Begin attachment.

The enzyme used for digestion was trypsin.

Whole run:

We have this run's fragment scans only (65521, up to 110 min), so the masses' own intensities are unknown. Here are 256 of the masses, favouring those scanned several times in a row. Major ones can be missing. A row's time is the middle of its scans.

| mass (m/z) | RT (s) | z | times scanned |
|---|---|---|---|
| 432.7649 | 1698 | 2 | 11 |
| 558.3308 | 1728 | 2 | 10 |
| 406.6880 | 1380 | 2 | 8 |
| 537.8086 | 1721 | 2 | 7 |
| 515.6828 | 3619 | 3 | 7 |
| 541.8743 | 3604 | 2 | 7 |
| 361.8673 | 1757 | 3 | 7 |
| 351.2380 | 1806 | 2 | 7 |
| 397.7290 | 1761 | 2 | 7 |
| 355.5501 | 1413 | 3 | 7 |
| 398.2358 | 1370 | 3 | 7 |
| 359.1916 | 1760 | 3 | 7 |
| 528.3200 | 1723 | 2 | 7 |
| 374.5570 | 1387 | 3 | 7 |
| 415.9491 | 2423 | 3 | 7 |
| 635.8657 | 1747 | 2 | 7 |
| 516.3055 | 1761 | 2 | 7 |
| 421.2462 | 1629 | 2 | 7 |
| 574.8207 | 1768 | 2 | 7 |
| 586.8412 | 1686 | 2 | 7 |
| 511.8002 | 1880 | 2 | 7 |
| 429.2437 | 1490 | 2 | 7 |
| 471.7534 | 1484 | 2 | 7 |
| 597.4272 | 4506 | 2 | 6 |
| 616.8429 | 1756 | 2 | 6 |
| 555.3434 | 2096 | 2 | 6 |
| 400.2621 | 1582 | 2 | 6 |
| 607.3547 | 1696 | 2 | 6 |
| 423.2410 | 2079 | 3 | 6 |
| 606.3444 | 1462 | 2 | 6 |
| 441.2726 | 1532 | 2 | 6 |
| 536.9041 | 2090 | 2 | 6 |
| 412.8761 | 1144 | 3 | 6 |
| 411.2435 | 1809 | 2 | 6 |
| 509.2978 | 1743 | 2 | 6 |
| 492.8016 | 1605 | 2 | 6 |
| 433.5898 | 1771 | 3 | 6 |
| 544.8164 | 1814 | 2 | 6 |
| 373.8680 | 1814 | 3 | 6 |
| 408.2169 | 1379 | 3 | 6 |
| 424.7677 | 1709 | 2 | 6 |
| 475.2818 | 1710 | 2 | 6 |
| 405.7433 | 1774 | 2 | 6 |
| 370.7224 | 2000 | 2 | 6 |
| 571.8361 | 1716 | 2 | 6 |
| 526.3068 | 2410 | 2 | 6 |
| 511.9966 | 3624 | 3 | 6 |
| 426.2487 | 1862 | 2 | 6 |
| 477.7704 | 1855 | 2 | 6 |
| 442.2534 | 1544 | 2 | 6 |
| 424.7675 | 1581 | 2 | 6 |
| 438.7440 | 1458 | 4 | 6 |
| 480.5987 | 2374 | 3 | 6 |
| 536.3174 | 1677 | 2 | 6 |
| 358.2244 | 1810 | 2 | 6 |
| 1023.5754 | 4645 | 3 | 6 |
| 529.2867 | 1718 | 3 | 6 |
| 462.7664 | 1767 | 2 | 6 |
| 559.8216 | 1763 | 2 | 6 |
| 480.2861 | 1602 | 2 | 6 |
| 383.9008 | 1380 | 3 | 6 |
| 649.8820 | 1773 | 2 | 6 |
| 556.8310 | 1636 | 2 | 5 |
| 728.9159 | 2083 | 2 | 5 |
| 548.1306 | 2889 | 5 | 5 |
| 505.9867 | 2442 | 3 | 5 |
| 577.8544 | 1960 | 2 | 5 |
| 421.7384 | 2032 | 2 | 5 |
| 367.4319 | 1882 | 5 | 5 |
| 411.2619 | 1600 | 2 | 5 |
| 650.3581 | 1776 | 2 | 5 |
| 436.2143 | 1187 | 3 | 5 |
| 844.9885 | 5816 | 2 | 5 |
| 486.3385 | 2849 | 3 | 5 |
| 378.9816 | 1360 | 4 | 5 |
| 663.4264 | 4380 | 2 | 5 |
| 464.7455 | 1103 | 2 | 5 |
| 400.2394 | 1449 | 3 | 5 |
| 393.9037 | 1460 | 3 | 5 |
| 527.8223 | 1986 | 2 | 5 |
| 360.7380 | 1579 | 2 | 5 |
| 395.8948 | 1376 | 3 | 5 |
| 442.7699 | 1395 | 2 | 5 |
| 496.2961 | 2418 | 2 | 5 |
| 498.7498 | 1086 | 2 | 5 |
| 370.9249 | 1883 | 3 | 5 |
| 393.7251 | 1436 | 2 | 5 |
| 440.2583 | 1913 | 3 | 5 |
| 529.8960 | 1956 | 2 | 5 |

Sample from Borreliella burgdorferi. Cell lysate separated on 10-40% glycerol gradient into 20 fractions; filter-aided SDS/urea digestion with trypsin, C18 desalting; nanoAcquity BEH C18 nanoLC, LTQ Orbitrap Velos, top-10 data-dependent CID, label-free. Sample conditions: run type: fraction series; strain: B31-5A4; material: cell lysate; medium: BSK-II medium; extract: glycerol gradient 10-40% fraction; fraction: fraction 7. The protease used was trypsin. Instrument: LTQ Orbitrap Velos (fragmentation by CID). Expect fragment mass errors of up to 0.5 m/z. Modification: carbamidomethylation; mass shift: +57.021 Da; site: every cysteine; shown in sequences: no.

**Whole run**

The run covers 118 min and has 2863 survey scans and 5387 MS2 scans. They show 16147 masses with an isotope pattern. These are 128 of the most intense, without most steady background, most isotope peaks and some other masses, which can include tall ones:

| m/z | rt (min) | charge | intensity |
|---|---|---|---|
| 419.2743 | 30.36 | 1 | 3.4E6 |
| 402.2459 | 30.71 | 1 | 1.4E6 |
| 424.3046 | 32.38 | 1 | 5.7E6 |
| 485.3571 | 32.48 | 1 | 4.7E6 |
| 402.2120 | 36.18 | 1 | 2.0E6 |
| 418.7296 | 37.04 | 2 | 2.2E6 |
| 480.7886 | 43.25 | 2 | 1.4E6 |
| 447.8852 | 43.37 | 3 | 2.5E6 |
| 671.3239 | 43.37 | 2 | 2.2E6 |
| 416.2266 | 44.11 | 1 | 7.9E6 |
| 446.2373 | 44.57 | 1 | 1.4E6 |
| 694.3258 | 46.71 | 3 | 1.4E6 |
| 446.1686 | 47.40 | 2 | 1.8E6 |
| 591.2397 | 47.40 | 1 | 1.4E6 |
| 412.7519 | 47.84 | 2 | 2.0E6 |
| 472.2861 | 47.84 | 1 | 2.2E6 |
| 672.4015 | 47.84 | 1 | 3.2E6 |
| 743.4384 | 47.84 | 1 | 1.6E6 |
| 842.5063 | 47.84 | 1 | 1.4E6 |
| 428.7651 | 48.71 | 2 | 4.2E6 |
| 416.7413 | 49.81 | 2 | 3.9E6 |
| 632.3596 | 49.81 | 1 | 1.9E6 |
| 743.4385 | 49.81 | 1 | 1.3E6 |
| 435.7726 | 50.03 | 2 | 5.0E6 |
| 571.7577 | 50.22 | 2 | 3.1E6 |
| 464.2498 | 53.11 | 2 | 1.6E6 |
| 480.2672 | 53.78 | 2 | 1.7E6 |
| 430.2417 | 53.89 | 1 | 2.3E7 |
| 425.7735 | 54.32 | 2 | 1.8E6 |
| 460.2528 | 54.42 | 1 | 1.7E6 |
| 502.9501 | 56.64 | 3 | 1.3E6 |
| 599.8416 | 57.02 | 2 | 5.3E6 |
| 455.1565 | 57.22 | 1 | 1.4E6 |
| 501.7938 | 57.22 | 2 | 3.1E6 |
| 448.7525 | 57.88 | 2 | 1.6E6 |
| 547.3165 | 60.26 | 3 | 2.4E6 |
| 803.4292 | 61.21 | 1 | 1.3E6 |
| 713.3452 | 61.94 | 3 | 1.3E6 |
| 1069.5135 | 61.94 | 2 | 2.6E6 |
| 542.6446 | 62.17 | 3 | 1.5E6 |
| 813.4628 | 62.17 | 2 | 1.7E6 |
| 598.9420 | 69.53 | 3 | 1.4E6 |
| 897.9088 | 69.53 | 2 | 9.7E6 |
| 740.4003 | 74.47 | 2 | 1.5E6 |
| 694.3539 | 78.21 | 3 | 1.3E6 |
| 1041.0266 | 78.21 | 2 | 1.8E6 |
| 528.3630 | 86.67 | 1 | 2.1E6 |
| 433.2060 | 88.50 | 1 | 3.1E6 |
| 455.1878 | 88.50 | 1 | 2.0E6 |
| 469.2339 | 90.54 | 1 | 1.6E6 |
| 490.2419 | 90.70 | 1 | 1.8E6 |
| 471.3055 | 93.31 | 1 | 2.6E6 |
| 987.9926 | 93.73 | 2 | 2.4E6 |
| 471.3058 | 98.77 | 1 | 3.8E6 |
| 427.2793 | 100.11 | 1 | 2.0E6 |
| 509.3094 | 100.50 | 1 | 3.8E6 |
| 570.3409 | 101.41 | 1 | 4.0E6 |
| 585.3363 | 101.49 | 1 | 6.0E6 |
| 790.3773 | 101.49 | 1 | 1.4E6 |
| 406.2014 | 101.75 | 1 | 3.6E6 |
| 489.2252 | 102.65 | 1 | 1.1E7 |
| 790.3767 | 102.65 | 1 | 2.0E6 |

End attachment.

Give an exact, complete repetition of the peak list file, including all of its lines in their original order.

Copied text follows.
The enzyme used for digestion was trypsin.

Whole run:

We have this run's fragment scans only (65521, up to 110 min), so the masses' own intensities are unknown. Here are 256 of the masses, favouring those scanned several times in a row. Major ones can be missing. A row's time is the middle of its scans.

| mass (m/z) | RT (s) | z | times scanned |
|---|---|---|---|
| 432.7649 | 1698 | 2 | 11 |
| 558.3308 | 1728 | 2 | 10 |
| 406.6880 | 1380 | 2 | 8 |
| 537.8086 | 1721 | 2 | 7 |
| 515.6828 | 3619 | 3 | 7 |
| 541.8743 | 3604 | 2 | 7 |
| 361.8673 | 1757 | 3 | 7 |
| 351.2380 | 1806 | 2 | 7 |
| 397.7290 | 1761 | 2 | 7 |
| 355.5501 | 1413 | 3 | 7 |
| 398.2358 | 1370 | 3 | 7 |
| 359.1916 | 1760 | 3 | 7 |
| 528.3200 | 1723 | 2 | 7 |
| 374.5570 | 1387 | 3 | 7 |
| 415.9491 | 2423 | 3 | 7 |
| 635.8657 | 1747 | 2 | 7 |
| 516.3055 | 1761 | 2 | 7 |
| 421.2462 | 1629 | 2 | 7 |
| 574.8207 | 1768 | 2 | 7 |
| 586.8412 | 1686 | 2 | 7 |
| 511.8002 | 1880 | 2 | 7 |
| 429.2437 | 1490 | 2 | 7 |
| 471.7534 | 1484 | 2 | 7 |
| 597.4272 | 4506 | 2 | 6 |
| 616.8429 | 1756 | 2 | 6 |
| 555.3434 | 2096 | 2 | 6 |
| 400.2621 | 1582 | 2 | 6 |
| 607.3547 | 1696 | 2 | 6 |
| 423.2410 | 2079 | 3 | 6 |
| 606.3444 | 1462 | 2 | 6 |
| 441.2726 | 1532 | 2 | 6 |
| 536.9041 | 2090 | 2 | 6 |
| 412.8761 | 1144 | 3 | 6 |
| 411.2435 | 1809 | 2 | 6 |
| 509.2978 | 1743 | 2 | 6 |
| 492.8016 | 1605 | 2 | 6 |
| 433.5898 | 1771 | 3 | 6 |
| 544.8164 | 1814 | 2 | 6 |
| 373.8680 | 1814 | 3 | 6 |
| 408.2169 | 1379 | 3 | 6 |
| 424.7677 | 1709 | 2 | 6 |
| 475.2818 | 1710 | 2 | 6 |
| 405.7433 | 1774 | 2 | 6 |
| 370.7224 | 2000 | 2 | 6 |
| 571.8361 | 1716 | 2 | 6 |
| 526.3068 | 2410 | 2 | 6 |
| 511.9966 | 3624 | 3 | 6 |
| 426.2487 | 1862 | 2 | 6 |
| 477.7704 | 1855 | 2 | 6 |
| 442.2534 | 1544 | 2 | 6 |
| 424.7675 | 1581 | 2 | 6 |
| 438.7440 | 1458 | 4 | 6 |
| 480.5987 | 2374 | 3 | 6 |
| 536.3174 | 1677 | 2 | 6 |
| 358.2244 | 1810 | 2 | 6 |
| 1023.5754 | 4645 | 3 | 6 |
| 529.2867 | 1718 | 3 | 6 |
| 462.7664 | 1767 | 2 | 6 |
| 559.8216 | 1763 | 2 | 6 |
| 480.2861 | 1602 | 2 | 6 |
| 383.9008 | 1380 | 3 | 6 |
| 649.8820 | 1773 | 2 | 6 |
| 556.8310 | 1636 | 2 | 5 |
| 728.9159 | 2083 | 2 | 5 |
| 548.1306 | 2889 | 5 | 5 |
| 505.9867 | 2442 | 3 | 5 |
| 577.8544 | 1960 | 2 | 5 |
| 421.7384 | 2032 | 2 | 5 |
| 367.4319 | 1882 | 5 | 5 |
| 411.2619 | 1600 | 2 | 5 |
| 650.3581 | 1776 | 2 | 5 |
| 436.2143 | 1187 | 3 | 5 |
| 844.9885 | 5816 | 2 | 5 |
| 486.3385 | 2849 | 3 | 5 |
| 378.9816 | 1360 | 4 | 5 |
| 663.4264 | 4380 | 2 | 5 |
| 464.7455 | 1103 | 2 | 5 |
| 400.2394 | 1449 | 3 | 5 |
| 393.9037 | 1460 | 3 | 5 |
| 527.8223 | 1986 | 2 | 5 |
| 360.7380 | 1579 | 2 | 5 |
| 395.8948 | 1376 | 3 | 5 |
| 442.7699 | 1395 | 2 | 5 |
| 496.2961 | 2418 | 2 | 5 |
| 498.7498 | 1086 | 2 | 5 |
| 370.9249 | 1883 | 3 | 5 |
| 393.7251 | 1436 | 2 | 5 |
| 440.2583 | 1913 | 3 | 5 |
| 529.8960 | 1956 | 2 | 5 |

Sample from Borreliella burgdorferi. Cell lysate separated on 10-40% glycerol gradient into 20 fractions; filter-aided SDS/urea digestion with trypsin, C18 desalting; nanoAcquity BEH C18 nanoLC, LTQ Orbitrap Velos, top-10 data-dependent CID, label-free. Sample conditions: run type: fraction series; strain: B31-5A4; material: cell lysate; medium: BSK-II medium; extract: glycerol gradient 10-40% fraction; fraction: fraction 7. The protease used was trypsin. Instrument: LTQ Orbitrap Velos (fragmentation by CID). Expect fragment mass errors of up to 0.5 m/z. Modification: carbamidomethylation; mass shift: +57.021 Da; site: every cysteine; shown in sequences: no.

**Whole run**

The run covers 118 min and has 2863 survey scans and 5387 MS2 scans. They show 16147 masses with an isotope pattern. These are 128 of the most intense, without most steady background, most isotope peaks and some other masses, which can include tall ones:

| m/z | rt (min) | charge | intensity |
|---|---|---|---|
| 419.2743 | 30.36 | 1 | 3.4E6 |
| 402.2459 | 30.71 | 1 | 1.4E6 |
| 424.3046 | 32.38 | 1 | 5.7E6 |
| 485.3571 | 32.48 | 1 | 4.7E6 |
| 402.2120 | 36.18 | 1 | 2.0E6 |
| 418.7296 | 37.04 | 2 | 2.2E6 |
| 480.7886 | 43.25 | 2 | 1.4E6 |
| 447.8852 | 43.37 | 3 | 2.5E6 |
| 671.3239 | 43.37 | 2 | 2.2E6 |
| 416.2266 | 44.11 | 1 | 7.9E6 |
| 446.2373 | 44.57 | 1 | 1.4E6 |
| 694.3258 | 46.71 | 3 | 1.4E6 |
| 446.1686 | 47.40 | 2 | 1.8E6 |
| 591.2397 | 47.40 | 1 | 1.4E6 |
| 412.7519 | 47.84 | 2 | 2.0E6 |
| 472.2861 | 47.84 | 1 | 2.2E6 |
| 672.4015 | 47.84 | 1 | 3.2E6 |
| 743.4384 | 47.84 | 1 | 1.6E6 |
| 842.5063 | 47.84 | 1 | 1.4E6 |
| 428.7651 | 48.71 | 2 | 4.2E6 |
| 416.7413 | 49.81 | 2 | 3.9E6 |
| 632.3596 | 49.81 | 1 | 1.9E6 |
| 743.4385 | 49.81 | 1 | 1.3E6 |
| 435.7726 | 50.03 | 2 | 5.0E6 |
| 571.7577 | 50.22 | 2 | 3.1E6 |
| 464.2498 | 53.11 | 2 | 1.6E6 |
| 480.2672 | 53.78 | 2 | 1.7E6 |
| 430.2417 | 53.89 | 1 | 2.3E7 |
| 425.7735 | 54.32 | 2 | 1.8E6 |
| 460.2528 | 54.42 | 1 | 1.7E6 |
| 502.9501 | 56.64 | 3 | 1.3E6 |
| 599.8416 | 57.02 | 2 | 5.3E6 |
| 455.1565 | 57.22 | 1 | 1.4E6 |
| 501.7938 | 57.22 | 2 | 3.1E6 |
| 448.7525 | 57.88 | 2 | 1.6E6 |
| 547.3165 | 60.26 | 3 | 2.4E6 |
| 803.4292 | 61.21 | 1 | 1.3E6 |
| 713.3452 | 61.94 | 3 | 1.3E6 |
| 1069.5135 | 61.94 | 2 | 2.6E6 |
| 542.6446 | 62.17 | 3 | 1.5E6 |
| 813.4628 | 62.17 | 2 | 1.7E6 |
| 598.9420 | 69.53 | 3 | 1.4E6 |
| 897.9088 | 69.53 | 2 | 9.7E6 |
| 740.4003 | 74.47 | 2 | 1.5E6 |
| 694.3539 | 78.21 | 3 | 1.3E6 |
| 1041.0266 | 78.21 | 2 | 1.8E6 |
| 528.3630 | 86.67 | 1 | 2.1E6 |
| 433.2060 | 88.50 | 1 | 3.1E6 |
| 455.1878 | 88.50 | 1 | 2.0E6 |
| 469.2339 | 90.54 | 1 | 1.6E6 |
| 490.2419 | 90.70 | 1 | 1.8E6 |
| 471.3055 | 93.31 | 1 | 2.6E6 |
| 987.9926 | 93.73 | 2 | 2.4E6 |
| 471.3058 | 98.77 | 1 | 3.8E6 |
| 427.2793 | 100.11 | 1 | 2.0E6 |
| 509.3094 | 100.50 | 1 | 3.8E6 |
| 570.3409 | 101.41 | 1 | 4.0E6 |
| 585.3363 | 101.49 | 1 | 6.0E6 |
| 790.3773 | 101.49 | 1 | 1.4E6 |
| 406.2014 | 101.75 | 1 | 3.6E6 |
| 489.2252 | 102.65 | 1 | 1.1E7 |
| 790.3767 | 102.65 | 1 | 2.0E6 |